More than 80% of consumers conduct online research in advance of most of their purchases, according to Q3 2015 online consumer statistics recently released by Adweek, a popular magazine and website that covers media news, including technology, advertising, and branding. Adweek states this is true even for items which are eventually purchased at a bricks-and-mortar location—and, as we know, for bricks-and-mortar real estate itself.
In 2016, the individual, couple, or family able to pay a seller's asking price will first check out the listing online—perhaps through a video virtual tour—to decide whether or not to visit a seller's property. This means that when property owners consider which professionals to list with, these sellers must evaluate the professional online presence and skills of the brokerage and salesperson to ensure they can capture the attention of today's online-savvy buyers, engage them, entice them with the listing, and guide them successfully through the transaction.
When sellers have little or no personal experience with online marketing, or marketing in general, how can they effectively evaluate online marketing expertise? Homeowners who consider themselves savvy when it comes to social media and streaming movies, may be at an even greater disadvantage if you believe the saying, "a little knowledge is a dangerous thing."
Decoding The Online Listing
Sellers will benefit from understanding the following three Online Marketing Issues when selecting a listing agent:
#1. Commitment to Online
Real estate, its brokerages, and the force of salespeople have moved online. However, having a website, Facebook page, Instagram account, Twitter account, or other social media profile is not enough. The skills and knowledge required to create and maintain these portals are not the same expertise necessary to successfully sell real estate. The commission sellers pay compensates real estate professionals for their marketing, sales, and specialized real estate experience, knowledge, and skill. This is what enables them to use these online portals to sell homes. For instance, there's little value in online sites and profiles that look great, but don't show up in home-buying searches by prospective buyers. Poorly-done online listing pages and videos may discourage rather than excite potential buyers.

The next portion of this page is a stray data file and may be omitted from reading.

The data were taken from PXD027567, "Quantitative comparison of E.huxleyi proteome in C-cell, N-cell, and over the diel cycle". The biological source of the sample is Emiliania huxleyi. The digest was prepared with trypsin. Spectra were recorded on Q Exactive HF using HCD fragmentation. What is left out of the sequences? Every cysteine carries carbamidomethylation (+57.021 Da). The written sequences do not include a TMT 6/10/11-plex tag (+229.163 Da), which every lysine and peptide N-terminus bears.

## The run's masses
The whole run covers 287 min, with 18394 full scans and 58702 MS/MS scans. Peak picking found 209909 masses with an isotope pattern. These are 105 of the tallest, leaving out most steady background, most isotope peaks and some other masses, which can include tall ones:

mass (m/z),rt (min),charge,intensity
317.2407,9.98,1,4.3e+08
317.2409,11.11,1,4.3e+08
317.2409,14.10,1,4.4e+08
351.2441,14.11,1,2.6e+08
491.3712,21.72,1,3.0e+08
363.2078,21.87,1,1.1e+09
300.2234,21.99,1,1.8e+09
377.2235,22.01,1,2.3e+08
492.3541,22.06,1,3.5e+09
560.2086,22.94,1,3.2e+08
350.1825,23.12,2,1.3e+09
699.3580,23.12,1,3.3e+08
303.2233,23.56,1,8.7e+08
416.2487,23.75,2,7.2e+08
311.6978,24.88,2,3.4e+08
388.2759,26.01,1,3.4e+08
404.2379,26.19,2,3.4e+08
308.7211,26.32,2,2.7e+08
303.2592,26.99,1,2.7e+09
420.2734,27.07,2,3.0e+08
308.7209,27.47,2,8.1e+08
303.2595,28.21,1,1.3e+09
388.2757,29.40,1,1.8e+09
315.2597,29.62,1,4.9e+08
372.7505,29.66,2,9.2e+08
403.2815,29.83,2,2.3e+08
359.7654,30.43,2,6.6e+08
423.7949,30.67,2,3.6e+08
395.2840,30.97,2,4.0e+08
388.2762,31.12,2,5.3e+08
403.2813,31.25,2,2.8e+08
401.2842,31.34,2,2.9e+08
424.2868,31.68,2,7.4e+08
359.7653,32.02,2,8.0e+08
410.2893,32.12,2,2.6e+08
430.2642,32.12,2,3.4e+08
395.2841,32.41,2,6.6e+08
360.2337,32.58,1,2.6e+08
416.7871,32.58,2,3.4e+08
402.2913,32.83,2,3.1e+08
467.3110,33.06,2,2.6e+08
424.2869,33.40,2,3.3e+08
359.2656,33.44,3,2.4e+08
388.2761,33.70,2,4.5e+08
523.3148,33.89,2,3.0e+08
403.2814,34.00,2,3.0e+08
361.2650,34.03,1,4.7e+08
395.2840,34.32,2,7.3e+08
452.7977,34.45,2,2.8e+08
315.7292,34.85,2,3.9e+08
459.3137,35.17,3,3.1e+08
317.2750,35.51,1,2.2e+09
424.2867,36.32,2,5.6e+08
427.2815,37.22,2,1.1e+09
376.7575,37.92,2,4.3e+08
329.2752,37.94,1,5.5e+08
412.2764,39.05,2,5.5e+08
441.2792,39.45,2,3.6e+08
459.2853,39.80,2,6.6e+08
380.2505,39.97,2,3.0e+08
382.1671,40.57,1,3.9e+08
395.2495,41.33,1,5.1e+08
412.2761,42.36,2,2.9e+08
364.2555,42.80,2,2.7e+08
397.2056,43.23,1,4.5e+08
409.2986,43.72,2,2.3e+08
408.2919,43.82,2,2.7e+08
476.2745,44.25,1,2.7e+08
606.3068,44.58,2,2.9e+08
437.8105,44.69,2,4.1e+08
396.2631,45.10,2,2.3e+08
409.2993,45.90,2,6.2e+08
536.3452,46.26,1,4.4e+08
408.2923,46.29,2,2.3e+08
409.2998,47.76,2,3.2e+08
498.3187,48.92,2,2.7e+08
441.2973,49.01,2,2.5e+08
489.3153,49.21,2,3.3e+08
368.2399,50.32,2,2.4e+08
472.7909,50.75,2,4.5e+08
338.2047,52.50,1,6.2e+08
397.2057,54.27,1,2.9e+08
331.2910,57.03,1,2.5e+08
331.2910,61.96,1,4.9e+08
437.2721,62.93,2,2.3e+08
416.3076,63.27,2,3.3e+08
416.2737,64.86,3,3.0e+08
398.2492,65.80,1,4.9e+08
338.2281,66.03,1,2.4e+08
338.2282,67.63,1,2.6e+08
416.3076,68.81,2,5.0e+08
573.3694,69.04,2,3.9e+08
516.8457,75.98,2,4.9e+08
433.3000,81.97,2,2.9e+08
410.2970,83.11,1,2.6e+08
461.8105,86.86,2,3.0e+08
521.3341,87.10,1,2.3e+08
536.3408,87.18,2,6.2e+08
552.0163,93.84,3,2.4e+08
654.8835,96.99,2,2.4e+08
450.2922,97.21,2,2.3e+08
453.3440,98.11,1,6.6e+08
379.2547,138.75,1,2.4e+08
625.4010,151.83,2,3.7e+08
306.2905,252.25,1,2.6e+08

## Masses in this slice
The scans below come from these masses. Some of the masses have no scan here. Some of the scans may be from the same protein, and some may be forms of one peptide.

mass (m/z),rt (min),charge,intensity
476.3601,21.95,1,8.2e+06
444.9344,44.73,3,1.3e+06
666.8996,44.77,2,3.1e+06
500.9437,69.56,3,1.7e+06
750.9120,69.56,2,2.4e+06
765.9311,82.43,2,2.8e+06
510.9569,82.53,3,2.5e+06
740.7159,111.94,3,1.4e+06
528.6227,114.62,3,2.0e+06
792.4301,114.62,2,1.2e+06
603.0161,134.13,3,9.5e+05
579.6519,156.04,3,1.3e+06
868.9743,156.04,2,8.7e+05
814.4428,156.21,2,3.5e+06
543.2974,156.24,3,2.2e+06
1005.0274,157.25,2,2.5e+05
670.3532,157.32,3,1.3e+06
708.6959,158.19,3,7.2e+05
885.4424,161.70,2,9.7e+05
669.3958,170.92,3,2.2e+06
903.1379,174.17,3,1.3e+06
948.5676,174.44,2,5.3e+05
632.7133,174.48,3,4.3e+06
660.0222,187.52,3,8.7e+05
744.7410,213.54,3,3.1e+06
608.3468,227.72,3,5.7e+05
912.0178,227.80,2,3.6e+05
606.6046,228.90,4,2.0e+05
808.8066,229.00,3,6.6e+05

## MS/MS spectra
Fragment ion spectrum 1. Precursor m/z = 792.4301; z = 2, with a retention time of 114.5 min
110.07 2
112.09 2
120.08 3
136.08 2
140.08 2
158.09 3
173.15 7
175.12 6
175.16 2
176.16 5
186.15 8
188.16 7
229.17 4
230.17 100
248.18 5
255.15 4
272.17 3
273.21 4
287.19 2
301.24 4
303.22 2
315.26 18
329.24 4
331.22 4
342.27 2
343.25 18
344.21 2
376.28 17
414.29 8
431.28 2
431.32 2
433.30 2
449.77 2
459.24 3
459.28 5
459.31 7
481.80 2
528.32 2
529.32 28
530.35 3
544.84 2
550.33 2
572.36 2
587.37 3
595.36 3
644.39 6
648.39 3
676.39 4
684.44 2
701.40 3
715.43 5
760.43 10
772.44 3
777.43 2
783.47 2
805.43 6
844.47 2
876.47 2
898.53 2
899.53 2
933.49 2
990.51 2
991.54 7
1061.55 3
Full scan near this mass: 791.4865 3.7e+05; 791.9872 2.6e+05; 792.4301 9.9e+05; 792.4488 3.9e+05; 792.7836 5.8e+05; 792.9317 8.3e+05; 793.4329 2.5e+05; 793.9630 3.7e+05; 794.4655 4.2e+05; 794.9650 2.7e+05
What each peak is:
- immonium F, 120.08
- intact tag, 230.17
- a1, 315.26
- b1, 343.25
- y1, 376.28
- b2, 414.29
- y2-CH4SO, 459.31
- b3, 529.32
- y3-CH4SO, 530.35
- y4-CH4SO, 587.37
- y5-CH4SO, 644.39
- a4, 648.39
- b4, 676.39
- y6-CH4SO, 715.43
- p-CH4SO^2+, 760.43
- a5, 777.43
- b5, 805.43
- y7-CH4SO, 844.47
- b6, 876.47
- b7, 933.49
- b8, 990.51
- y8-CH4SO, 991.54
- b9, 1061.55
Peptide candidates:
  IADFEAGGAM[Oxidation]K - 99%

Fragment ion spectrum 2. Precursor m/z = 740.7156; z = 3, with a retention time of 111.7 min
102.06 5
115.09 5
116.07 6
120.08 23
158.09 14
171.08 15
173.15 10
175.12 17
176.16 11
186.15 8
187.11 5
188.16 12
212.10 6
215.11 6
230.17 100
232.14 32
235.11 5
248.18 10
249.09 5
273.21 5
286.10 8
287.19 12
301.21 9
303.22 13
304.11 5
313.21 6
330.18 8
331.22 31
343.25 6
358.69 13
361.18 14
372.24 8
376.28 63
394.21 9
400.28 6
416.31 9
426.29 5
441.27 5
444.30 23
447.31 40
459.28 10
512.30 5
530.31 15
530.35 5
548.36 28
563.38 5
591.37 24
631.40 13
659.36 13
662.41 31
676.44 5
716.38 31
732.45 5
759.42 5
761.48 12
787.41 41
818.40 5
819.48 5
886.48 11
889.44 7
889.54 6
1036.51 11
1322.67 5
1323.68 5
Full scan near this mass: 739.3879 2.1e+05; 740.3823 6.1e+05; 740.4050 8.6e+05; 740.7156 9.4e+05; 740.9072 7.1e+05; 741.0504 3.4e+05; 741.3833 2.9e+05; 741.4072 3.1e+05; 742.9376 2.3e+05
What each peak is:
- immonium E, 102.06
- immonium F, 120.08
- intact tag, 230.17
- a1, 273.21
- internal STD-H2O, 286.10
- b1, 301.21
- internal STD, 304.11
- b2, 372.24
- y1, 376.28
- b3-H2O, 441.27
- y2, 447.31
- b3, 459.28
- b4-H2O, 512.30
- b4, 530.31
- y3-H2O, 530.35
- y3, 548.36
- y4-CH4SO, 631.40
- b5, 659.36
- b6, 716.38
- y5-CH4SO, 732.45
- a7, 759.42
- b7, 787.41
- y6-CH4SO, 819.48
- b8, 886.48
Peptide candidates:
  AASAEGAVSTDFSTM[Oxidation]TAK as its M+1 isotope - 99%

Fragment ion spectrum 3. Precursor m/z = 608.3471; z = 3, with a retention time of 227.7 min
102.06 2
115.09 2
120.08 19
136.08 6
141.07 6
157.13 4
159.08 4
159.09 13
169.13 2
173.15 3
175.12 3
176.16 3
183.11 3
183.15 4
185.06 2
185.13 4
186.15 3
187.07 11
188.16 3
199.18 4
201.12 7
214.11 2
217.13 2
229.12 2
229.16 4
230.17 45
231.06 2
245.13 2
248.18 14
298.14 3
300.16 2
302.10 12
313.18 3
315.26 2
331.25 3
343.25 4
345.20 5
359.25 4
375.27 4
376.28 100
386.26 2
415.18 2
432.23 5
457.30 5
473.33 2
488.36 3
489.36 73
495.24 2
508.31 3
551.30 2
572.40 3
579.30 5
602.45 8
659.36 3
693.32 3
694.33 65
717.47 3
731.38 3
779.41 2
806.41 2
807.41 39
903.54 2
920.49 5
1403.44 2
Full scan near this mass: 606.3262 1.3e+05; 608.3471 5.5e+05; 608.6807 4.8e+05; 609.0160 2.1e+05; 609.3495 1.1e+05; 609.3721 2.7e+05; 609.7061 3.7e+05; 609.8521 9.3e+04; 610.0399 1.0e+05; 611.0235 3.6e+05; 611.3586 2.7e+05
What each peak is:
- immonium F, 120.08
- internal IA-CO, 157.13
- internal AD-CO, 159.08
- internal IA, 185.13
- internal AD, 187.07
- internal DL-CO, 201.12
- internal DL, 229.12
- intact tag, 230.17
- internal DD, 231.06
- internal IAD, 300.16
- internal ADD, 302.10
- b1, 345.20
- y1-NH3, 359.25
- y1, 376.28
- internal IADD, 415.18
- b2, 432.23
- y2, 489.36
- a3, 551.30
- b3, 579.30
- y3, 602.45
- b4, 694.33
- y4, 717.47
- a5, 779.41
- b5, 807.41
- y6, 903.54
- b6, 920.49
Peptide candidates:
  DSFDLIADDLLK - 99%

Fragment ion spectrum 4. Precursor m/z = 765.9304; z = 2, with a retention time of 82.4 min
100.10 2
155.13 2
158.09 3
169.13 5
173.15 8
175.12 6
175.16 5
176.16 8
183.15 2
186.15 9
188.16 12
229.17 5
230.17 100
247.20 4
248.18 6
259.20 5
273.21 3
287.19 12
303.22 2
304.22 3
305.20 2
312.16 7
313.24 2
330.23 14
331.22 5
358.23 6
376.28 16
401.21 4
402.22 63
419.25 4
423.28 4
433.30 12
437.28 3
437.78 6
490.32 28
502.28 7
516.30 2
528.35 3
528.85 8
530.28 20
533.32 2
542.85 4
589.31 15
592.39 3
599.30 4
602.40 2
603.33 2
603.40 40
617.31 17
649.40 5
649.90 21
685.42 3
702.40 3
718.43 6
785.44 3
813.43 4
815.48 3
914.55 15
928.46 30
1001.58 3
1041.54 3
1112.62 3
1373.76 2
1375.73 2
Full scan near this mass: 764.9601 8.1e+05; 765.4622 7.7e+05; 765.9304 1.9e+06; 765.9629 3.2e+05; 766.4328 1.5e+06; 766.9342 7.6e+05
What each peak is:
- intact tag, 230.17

The goal with online marketing sites and profiles is to attract "traffic"—significant numbers of qualified prospective buyers—and to be enticing enough to keep visitors engaged with listings, so they'll book viewings.
To evaluate a real estate website or social media profile, pretend you're the type of buyer you believe will value your home. Check out the brokerage and salesperson's social media profiles and websites, including profiles at Realtor.com, which compiles Multiple Listing Service (MLS) listings in a searchable database. This research is not to determine if you like what you see, but to decide whether prospective target buyers will be attracted, not discouraged, by the real estate buying experience presented to them.